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Our History

The Society of St. Teresa of Jesus in the United States

Part I: The Province of St. Francis de Sales

In 1888, while our founder, St. Henry de Ossó, still walked among us, the Society of St. Teresa of Jesus reached across the ocean from Spain to enter Mexico. The first foundation in the new world was in the city now known as Puebla, with many more foundations soon following in the new province. By the year 1910 there were eleven schools, all prospering and full of life. But the political situation in Mexico rapidly deteriorated and the revolution that resulted posed a threat to all religious congregations. The general government of the Society decided to look for refuge for the Mexican sisters in the United States. After making the necessary contacts, on December 12, 1910, on the feast of Our Lady of Guadalupe, the first group of sisters left Mexico for San Antonio, Texas. Bishop Shaw received them into his diocese and allowed them to begin by renting the old bishop’s residence at little cost. There the Sisters started what in time would become St. Teresa’s Academy.

New groups arrived from Mexico and more foundations were made. Parochial schools were established in Uvalde, TX (1913) and New Orleans, LA (1915), as well as many others which lasted only a short time during those years of transition and searching. Through the years, the province spread also to other countries: Cuba, (1915), Venezuela (1945), and Nicaragua (1954).

The difficulties faced in the U. S. seemed insurmountable. As with most religious foundations, our sisters worked in situations of extreme poverty, exacerbated by the fact that they did not know the language. The Mexican sisters, urged by the General Government, made efforts to learn English, but the process was neither easy nor quick. To supplement their meager income, the sisters had recourse to doing what some knew how to do well: doing embroidery. This gave them work and provided dollars for the community, but took badly needed time to study English. One more difficulty resulted from the fact that the sisters were not ready or eager to change the Spanish customs of the Society to the local ways. Inculturation was not a concept of the times, and therefore vocation promotion was difficult. On several occasions, the few sisters who knew English were sent to strengthen the English departments in the large schools in Cuba, Mexico, Venezuela and Nicaragua. This produced a general sense of frustration and discouragement. Formation was offered completely in Spanish for many years, preventing English-speaking women from joining the Society, and making it very difficult for the few who did.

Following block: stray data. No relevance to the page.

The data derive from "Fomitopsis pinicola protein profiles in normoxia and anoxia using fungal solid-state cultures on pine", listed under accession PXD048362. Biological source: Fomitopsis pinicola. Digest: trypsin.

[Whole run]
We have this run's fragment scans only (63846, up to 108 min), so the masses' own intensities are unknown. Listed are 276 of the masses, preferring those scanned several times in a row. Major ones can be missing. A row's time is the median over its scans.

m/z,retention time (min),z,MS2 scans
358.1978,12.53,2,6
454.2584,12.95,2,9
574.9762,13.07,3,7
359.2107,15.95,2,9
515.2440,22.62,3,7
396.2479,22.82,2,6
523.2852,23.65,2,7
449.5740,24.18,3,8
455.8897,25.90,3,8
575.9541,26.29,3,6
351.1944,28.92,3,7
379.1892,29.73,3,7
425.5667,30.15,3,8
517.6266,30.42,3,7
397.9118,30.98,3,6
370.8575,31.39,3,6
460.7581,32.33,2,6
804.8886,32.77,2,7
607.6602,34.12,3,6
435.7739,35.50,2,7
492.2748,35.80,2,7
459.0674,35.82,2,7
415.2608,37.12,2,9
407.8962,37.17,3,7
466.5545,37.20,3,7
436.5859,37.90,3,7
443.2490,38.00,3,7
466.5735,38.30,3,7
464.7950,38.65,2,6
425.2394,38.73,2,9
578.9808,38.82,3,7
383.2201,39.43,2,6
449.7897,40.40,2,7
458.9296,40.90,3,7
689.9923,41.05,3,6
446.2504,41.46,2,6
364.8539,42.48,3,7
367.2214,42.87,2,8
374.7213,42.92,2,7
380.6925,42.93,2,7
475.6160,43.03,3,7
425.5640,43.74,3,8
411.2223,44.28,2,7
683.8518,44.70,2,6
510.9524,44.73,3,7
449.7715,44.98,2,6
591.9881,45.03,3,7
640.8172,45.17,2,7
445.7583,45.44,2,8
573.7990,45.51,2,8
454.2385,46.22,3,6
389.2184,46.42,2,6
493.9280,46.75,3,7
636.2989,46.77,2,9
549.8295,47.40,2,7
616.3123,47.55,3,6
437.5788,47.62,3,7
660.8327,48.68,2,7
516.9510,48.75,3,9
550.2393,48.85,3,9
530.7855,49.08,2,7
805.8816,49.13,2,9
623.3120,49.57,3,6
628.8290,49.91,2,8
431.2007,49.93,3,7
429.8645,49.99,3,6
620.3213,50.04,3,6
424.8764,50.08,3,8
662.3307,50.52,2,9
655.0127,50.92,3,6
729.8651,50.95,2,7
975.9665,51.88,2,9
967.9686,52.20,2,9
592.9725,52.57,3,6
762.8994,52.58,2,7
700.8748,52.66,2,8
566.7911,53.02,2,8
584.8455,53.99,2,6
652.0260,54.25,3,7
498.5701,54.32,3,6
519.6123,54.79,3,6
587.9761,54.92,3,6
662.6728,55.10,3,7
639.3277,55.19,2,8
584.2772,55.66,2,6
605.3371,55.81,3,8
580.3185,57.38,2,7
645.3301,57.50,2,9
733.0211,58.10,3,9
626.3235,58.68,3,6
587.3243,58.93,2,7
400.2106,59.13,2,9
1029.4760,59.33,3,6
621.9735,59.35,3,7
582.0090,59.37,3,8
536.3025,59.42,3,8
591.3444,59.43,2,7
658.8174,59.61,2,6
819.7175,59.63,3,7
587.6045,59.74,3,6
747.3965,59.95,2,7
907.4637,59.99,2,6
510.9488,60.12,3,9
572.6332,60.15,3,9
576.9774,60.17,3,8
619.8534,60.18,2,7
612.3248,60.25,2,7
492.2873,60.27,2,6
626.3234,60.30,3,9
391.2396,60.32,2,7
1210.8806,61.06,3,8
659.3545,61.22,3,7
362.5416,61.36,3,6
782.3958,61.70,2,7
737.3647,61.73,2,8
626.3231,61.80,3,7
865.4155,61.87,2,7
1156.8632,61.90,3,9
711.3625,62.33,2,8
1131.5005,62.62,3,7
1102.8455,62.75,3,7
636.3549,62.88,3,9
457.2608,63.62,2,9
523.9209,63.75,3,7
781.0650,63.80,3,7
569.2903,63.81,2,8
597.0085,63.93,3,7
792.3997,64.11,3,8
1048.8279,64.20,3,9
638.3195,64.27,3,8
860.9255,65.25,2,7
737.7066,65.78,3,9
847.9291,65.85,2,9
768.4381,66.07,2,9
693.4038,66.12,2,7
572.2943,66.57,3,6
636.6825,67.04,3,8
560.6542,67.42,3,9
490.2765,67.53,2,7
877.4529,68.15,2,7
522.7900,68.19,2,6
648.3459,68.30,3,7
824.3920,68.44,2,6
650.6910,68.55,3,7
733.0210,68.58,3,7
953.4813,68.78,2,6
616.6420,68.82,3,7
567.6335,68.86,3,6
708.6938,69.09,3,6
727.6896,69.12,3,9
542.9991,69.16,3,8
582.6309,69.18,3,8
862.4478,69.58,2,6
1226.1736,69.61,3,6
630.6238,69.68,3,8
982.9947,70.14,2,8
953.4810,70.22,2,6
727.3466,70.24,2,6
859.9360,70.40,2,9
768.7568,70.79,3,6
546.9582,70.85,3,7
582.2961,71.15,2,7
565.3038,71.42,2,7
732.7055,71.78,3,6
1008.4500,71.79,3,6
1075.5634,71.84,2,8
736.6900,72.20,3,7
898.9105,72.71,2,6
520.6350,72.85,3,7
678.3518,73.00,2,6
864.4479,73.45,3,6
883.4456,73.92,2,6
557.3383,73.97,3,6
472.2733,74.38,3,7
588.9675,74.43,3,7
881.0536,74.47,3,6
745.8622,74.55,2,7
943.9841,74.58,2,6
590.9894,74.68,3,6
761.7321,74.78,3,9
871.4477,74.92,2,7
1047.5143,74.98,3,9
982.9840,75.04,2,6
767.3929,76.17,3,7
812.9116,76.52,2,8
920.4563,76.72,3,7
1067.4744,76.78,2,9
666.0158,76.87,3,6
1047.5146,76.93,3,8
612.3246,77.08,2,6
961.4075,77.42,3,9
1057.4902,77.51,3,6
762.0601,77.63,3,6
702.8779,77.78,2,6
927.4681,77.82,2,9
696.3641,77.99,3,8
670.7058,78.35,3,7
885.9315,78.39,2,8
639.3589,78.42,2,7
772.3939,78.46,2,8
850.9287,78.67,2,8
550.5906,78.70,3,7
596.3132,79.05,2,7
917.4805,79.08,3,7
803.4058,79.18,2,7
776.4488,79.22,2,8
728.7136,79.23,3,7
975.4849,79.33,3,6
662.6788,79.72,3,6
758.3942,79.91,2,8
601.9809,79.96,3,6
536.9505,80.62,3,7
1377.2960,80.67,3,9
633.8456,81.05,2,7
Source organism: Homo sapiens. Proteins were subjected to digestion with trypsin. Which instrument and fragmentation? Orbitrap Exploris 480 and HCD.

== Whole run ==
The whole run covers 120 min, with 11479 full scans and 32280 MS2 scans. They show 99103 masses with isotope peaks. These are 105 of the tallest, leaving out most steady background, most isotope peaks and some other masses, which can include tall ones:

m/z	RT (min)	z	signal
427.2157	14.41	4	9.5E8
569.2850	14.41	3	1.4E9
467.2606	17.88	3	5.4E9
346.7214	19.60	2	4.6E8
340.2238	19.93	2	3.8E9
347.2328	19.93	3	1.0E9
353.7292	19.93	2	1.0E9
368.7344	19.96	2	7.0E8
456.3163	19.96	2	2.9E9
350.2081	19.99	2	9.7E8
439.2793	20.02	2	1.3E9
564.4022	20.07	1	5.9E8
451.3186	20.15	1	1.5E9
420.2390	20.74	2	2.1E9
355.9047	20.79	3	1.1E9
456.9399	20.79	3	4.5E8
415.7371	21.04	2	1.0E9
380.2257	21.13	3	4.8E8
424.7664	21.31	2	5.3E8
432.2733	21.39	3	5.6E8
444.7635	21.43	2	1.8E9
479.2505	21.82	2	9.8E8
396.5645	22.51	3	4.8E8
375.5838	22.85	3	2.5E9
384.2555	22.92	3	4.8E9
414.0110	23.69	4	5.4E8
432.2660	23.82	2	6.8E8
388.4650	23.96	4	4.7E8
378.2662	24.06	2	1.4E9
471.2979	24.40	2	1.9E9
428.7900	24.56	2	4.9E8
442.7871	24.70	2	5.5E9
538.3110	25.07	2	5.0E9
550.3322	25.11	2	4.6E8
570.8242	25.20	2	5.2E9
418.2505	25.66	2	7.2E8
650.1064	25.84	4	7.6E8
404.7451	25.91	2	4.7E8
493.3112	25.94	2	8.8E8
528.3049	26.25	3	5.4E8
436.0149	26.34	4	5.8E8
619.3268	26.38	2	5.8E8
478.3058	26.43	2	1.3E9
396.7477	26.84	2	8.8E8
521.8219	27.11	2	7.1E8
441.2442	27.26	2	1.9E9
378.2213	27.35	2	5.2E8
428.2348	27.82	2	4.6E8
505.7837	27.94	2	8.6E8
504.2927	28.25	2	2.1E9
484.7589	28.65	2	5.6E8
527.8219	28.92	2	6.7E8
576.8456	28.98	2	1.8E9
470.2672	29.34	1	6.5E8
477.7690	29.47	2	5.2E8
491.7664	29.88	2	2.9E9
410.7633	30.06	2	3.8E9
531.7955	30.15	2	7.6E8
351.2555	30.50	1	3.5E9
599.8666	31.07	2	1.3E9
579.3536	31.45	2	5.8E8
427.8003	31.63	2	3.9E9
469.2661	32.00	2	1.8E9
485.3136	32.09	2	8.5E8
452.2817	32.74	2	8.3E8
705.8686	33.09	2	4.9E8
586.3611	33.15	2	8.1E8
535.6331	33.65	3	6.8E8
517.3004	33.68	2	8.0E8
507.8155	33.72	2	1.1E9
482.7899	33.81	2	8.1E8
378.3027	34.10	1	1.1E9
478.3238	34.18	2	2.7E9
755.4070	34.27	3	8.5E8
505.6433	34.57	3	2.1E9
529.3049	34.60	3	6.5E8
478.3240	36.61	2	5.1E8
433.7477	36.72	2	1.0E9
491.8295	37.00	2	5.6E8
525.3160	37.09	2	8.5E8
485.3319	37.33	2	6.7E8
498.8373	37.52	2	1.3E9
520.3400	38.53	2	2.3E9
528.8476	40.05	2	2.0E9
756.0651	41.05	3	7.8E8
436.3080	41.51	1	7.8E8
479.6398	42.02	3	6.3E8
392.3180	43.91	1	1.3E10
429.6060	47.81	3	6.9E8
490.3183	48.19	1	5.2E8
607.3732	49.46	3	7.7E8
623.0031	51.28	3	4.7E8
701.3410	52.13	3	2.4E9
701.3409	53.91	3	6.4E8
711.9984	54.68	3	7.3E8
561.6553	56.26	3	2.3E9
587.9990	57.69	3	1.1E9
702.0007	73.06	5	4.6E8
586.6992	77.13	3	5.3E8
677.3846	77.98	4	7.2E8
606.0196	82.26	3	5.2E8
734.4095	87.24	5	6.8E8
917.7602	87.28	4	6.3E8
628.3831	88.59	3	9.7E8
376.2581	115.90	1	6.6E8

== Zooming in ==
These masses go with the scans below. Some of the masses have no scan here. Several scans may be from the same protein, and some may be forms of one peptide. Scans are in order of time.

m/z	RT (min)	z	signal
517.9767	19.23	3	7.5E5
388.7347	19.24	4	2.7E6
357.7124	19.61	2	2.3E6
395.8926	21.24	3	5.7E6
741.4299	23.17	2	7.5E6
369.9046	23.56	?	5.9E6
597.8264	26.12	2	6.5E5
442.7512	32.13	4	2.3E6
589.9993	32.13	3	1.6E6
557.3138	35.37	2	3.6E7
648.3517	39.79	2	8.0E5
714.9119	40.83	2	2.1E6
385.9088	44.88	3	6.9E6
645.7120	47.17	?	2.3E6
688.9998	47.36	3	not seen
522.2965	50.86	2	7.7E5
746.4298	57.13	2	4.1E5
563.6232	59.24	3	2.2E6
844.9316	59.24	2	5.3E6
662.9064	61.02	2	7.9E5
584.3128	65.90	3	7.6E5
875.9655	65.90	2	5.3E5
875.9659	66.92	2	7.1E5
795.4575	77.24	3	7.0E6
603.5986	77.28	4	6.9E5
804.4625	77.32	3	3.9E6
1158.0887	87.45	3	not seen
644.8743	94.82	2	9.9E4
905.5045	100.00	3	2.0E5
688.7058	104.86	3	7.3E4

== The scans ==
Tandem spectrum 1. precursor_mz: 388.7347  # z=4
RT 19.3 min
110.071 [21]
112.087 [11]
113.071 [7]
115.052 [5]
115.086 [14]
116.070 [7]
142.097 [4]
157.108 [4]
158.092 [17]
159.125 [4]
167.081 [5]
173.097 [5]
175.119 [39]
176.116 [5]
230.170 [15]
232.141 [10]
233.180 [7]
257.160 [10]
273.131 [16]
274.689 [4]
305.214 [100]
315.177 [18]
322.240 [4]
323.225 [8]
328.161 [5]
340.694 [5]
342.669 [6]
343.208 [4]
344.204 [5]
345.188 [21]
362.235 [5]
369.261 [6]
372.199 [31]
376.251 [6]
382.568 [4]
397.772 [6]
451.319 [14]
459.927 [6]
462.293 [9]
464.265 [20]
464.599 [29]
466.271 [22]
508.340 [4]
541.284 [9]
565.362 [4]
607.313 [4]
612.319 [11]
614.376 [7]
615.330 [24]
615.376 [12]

The situation came to a head when the General Chapter of 1957 decided to split the province in two. In August 1958, the U.S. and Nicaragua became one province: St. Francis de Sales. Because of the High School in Managua, the interchange of English-speaking sisters was still necessary for many years. Finally Nicaragua too became self-sufficient. In 1985 it separated from the U.S., becoming the new province of Christ the King. After that turning point, our small US province launched a major effort to inculturate the Teresian charism so as to be able to offer it to potential candidates and to reach as many people as possible in our ministry, always keeping faithful to our Hispanic roots. Today we still prize our bilingualism as well as our multicultural backgrounds, putting them at the service of our people in every way we can.

Due to the scarcity of personnel, and for various other reasons, we no longer administer any schools. Yet education is as central for us today as it was in Henry’s times; the Society of St. Teresa of Jesus has undertaken a multitude of educational ministries in the United States: we serve in learning centers, schools, universities, and parishes; we teach children, young people, and adults; we do catechetical and administrative work in parishes; we work with immigrants and refugees, helping as we are able, at whatever level is needed; we offer counseling, formation, and spiritual direction to adults of diverse cultures, backgrounds, and needs. In short, our educational goal has widened to address the needs of a society in transition, a society desperate for a vision that offers hope.

Coming soon: We will look at some of the moments of the history of our Sisters in the United States. Small in numbers, we look toward the future with high hopes, discovering possibilities in the plan for re-structuring our Society in the next few years as we discern the best way to put our gifts at the service of the Church.